Facebook and a host of mobile partners are trying to promote Internet access for all through improved connectivity, mobility and devices. Is that a noble plan, or a marketing scheme in disguise, destined to fail among a world of vested interests?
Internet Around the World
While we live our happy connected lives, there are billions around the planet without reliable power, water and other essentials like very limited forms of communication. I guess the theory behind Internet.org is all that this could be fixed if they had some form of Internet and mobile access to improve their ability to interact and learn with the wider world.
While the cynics among will wonder if this is just an opportunity to hook more people up to cellphone contracts, and get them consuming Internet advertising and services? While the positive benefits could outweigh those concerns, using social networking to drive change, improve lives, increase education and so on.
Internet.org plans to do this by promoting more efficient use of mobile networks, data handling and spectrum allocation, which is a thorny issue in many countries. It also plans to help by encouraging reductions in data usage across networks and by those greedy apps. Then there's the use of education to teach people the benefits and, oh - here we go - offering free data access initially, but then building out billing infrastructure so carriers can move from pre-paid to post-paid models that facilitate investment.
Inside the .Org
Internet,org is being funded and promoted by Facebook along with partners including Samsung, Ericsson, MediaTek, Nokia, Opera and Qualcomm to launch Internet.org. Tying in with charities, non-profits and boots-on-the-ground organizations around the world, they will promote this initiative to get the two-thirds of the offline world on the grid. Those who aren't partnering are probably taking a look at their emerging market strategies and figuring out how this will impact their business.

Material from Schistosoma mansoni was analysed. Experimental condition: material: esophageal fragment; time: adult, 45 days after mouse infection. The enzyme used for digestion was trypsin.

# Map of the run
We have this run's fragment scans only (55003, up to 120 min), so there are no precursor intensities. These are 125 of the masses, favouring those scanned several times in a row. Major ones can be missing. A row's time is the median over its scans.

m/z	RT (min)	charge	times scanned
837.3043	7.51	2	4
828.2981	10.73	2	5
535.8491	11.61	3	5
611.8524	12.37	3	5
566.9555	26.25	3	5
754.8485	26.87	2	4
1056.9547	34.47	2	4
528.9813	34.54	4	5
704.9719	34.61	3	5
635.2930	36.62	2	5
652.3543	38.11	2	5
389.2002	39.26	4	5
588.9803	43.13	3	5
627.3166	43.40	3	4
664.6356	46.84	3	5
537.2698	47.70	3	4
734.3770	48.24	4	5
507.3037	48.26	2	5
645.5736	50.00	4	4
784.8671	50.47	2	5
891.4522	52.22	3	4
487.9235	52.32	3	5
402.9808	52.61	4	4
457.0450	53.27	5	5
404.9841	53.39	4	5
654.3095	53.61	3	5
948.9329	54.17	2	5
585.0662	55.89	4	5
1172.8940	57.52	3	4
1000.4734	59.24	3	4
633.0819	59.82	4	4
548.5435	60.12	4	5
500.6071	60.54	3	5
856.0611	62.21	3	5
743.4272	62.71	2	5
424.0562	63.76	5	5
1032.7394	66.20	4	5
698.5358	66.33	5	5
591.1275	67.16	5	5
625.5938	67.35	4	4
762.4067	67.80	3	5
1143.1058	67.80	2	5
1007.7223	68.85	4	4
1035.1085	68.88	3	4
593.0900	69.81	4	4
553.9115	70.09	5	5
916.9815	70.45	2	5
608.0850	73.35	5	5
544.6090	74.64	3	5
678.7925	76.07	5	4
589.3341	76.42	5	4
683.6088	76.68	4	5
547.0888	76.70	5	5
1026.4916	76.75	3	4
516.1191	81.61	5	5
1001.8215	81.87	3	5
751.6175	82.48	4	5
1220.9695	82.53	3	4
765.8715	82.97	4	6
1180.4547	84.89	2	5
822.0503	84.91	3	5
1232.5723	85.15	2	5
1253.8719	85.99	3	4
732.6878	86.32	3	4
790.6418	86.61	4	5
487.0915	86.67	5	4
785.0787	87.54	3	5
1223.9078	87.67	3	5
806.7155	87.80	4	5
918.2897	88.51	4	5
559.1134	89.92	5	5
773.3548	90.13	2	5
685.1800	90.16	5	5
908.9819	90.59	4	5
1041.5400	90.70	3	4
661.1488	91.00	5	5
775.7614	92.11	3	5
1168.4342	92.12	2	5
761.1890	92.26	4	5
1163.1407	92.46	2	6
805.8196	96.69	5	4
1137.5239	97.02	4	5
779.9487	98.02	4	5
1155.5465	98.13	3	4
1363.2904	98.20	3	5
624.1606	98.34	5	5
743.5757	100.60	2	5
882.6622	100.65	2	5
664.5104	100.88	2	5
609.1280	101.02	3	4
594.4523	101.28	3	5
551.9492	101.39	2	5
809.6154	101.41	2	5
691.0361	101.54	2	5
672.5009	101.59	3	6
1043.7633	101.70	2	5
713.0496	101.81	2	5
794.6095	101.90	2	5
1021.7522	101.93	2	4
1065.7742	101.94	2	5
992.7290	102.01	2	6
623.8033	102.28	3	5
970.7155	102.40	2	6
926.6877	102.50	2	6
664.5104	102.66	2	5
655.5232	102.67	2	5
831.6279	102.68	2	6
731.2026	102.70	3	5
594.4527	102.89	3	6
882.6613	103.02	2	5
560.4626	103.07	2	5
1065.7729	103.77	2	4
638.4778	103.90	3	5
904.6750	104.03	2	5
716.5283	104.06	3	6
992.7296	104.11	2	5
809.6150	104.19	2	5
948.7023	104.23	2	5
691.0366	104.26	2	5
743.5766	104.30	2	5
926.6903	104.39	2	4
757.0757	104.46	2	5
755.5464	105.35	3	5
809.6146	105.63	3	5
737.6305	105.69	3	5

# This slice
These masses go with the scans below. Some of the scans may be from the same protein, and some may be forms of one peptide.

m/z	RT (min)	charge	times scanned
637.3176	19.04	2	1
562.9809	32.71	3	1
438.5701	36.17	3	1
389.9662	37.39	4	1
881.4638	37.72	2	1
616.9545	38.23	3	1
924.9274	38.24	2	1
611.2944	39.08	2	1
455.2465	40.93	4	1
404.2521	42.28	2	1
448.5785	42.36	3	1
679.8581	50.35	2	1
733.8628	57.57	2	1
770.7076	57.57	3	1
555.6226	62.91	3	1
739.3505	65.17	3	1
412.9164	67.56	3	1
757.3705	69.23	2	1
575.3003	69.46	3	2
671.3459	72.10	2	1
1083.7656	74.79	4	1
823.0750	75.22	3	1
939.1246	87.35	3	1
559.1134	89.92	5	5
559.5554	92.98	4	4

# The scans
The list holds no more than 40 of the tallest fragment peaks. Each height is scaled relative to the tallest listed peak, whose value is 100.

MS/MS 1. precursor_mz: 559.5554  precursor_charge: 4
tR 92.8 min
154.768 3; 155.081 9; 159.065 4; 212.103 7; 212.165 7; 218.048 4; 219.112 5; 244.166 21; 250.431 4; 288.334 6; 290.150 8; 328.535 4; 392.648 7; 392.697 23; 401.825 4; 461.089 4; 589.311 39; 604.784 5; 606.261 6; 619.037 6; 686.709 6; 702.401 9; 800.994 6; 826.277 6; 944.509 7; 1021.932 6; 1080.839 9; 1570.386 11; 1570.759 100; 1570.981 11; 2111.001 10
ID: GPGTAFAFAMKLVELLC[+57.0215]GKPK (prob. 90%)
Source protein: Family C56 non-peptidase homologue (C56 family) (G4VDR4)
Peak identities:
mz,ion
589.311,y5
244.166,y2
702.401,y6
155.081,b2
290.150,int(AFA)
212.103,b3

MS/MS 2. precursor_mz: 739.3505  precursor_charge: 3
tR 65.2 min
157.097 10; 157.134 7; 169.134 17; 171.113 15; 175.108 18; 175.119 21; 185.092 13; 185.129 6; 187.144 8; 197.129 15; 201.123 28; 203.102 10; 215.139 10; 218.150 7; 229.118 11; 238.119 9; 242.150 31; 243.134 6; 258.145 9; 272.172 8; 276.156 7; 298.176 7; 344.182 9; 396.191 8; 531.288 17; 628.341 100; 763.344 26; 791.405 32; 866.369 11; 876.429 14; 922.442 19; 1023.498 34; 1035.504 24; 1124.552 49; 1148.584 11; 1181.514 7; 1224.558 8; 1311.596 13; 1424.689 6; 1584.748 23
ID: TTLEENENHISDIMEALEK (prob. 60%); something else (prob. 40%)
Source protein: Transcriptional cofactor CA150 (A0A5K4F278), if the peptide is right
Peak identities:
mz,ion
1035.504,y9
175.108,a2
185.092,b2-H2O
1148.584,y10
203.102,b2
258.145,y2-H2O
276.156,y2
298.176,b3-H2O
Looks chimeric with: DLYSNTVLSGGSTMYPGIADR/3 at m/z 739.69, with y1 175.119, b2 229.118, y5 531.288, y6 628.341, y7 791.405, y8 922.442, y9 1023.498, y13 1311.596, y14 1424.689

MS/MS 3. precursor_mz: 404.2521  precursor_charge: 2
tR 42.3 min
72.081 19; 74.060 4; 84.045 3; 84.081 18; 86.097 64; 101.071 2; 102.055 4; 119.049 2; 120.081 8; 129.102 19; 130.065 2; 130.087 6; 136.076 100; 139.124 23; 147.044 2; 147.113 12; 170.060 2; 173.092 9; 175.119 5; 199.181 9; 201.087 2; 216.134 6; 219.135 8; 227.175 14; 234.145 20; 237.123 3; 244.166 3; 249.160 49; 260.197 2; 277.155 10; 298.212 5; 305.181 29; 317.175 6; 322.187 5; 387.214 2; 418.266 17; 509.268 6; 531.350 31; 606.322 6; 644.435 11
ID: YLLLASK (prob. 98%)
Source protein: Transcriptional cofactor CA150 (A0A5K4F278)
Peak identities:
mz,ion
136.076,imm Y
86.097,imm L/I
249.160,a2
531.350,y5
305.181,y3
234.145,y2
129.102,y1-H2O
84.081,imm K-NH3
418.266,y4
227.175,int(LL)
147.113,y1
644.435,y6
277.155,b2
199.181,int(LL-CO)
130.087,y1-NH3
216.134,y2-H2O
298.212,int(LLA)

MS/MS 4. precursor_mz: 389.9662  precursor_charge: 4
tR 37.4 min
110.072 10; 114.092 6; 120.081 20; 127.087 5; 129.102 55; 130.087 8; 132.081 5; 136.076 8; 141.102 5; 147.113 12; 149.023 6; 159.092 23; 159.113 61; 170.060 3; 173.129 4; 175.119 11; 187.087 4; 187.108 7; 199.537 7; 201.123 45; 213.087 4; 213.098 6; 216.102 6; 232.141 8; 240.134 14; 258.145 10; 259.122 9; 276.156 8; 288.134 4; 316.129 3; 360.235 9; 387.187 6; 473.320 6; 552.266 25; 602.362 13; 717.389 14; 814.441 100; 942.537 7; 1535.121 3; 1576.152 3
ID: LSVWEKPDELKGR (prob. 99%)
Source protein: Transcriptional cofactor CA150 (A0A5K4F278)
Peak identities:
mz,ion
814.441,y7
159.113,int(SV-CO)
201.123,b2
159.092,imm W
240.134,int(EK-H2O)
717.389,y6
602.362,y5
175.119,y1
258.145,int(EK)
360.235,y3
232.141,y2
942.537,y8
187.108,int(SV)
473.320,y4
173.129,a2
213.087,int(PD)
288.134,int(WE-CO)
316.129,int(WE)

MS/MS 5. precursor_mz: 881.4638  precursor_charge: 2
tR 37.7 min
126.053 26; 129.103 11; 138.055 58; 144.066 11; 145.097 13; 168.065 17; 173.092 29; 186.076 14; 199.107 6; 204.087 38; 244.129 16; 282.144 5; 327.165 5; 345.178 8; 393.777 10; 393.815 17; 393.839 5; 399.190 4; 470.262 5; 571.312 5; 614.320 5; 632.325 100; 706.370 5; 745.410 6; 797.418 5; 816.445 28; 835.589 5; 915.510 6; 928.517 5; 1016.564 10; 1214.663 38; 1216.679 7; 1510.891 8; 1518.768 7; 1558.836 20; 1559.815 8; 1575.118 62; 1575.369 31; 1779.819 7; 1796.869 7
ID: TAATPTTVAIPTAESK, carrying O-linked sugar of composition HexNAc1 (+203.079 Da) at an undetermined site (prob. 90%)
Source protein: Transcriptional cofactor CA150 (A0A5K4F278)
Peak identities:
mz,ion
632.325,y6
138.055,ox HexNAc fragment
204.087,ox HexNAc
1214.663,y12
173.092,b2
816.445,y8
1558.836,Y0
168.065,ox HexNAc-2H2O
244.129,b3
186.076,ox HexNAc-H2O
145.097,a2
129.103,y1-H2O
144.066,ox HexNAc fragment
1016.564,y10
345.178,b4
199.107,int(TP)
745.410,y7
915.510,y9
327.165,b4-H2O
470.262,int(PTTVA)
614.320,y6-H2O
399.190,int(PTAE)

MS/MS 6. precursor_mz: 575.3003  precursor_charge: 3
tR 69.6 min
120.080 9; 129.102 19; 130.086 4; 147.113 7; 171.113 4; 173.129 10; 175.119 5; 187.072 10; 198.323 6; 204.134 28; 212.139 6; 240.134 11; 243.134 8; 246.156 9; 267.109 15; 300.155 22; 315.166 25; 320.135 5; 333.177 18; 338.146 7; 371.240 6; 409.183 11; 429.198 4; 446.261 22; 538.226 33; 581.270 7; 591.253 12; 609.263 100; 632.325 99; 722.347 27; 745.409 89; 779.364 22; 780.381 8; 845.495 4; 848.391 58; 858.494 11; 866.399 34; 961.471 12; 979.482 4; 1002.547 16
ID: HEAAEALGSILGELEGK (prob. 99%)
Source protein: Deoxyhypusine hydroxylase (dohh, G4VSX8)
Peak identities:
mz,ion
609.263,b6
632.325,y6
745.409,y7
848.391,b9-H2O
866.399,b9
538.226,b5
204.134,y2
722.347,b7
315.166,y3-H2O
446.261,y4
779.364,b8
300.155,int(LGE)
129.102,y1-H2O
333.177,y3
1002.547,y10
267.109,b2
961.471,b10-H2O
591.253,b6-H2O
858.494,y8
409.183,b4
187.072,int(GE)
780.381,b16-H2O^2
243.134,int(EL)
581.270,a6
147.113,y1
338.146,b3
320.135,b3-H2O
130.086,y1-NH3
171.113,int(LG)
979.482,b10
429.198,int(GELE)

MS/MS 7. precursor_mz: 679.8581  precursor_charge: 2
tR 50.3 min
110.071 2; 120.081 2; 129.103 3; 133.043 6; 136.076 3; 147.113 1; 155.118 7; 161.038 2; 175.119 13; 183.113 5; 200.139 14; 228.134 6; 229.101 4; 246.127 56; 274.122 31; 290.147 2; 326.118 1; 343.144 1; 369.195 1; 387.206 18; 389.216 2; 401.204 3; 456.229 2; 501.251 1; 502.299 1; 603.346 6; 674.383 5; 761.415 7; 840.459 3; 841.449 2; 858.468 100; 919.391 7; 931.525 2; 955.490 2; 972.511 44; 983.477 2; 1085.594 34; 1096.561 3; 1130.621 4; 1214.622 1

Opera is probably the most interesting of these as its mobile browser promotes caching and compression to reduce the amount of data needed to show web pages. MediaTek helps make many of China's white label smartphones so could be a source of cheap devices, while Ericsson is responsible for a large part of our mobile infrastructure.
By producing a common network, with a cheap common device, they could drive change in many places. But overcoming local politics, entrenched business interests and other issues is another matter. Also, does the world really need this drive? Large parts of Africa do pretty well with basic old Nokia phones which offer banking and messaging services via SMS across clunky old mobile networks. Will a touchscreen and graphics really improve their lives?
What do you think of Internet.org and its aims? Do you know communities who would benefit, and how it could affect their lives? We'd be interested in hearing some boots-on-the-ground stories rather than the lofty ideals spouted by the rich benefactors.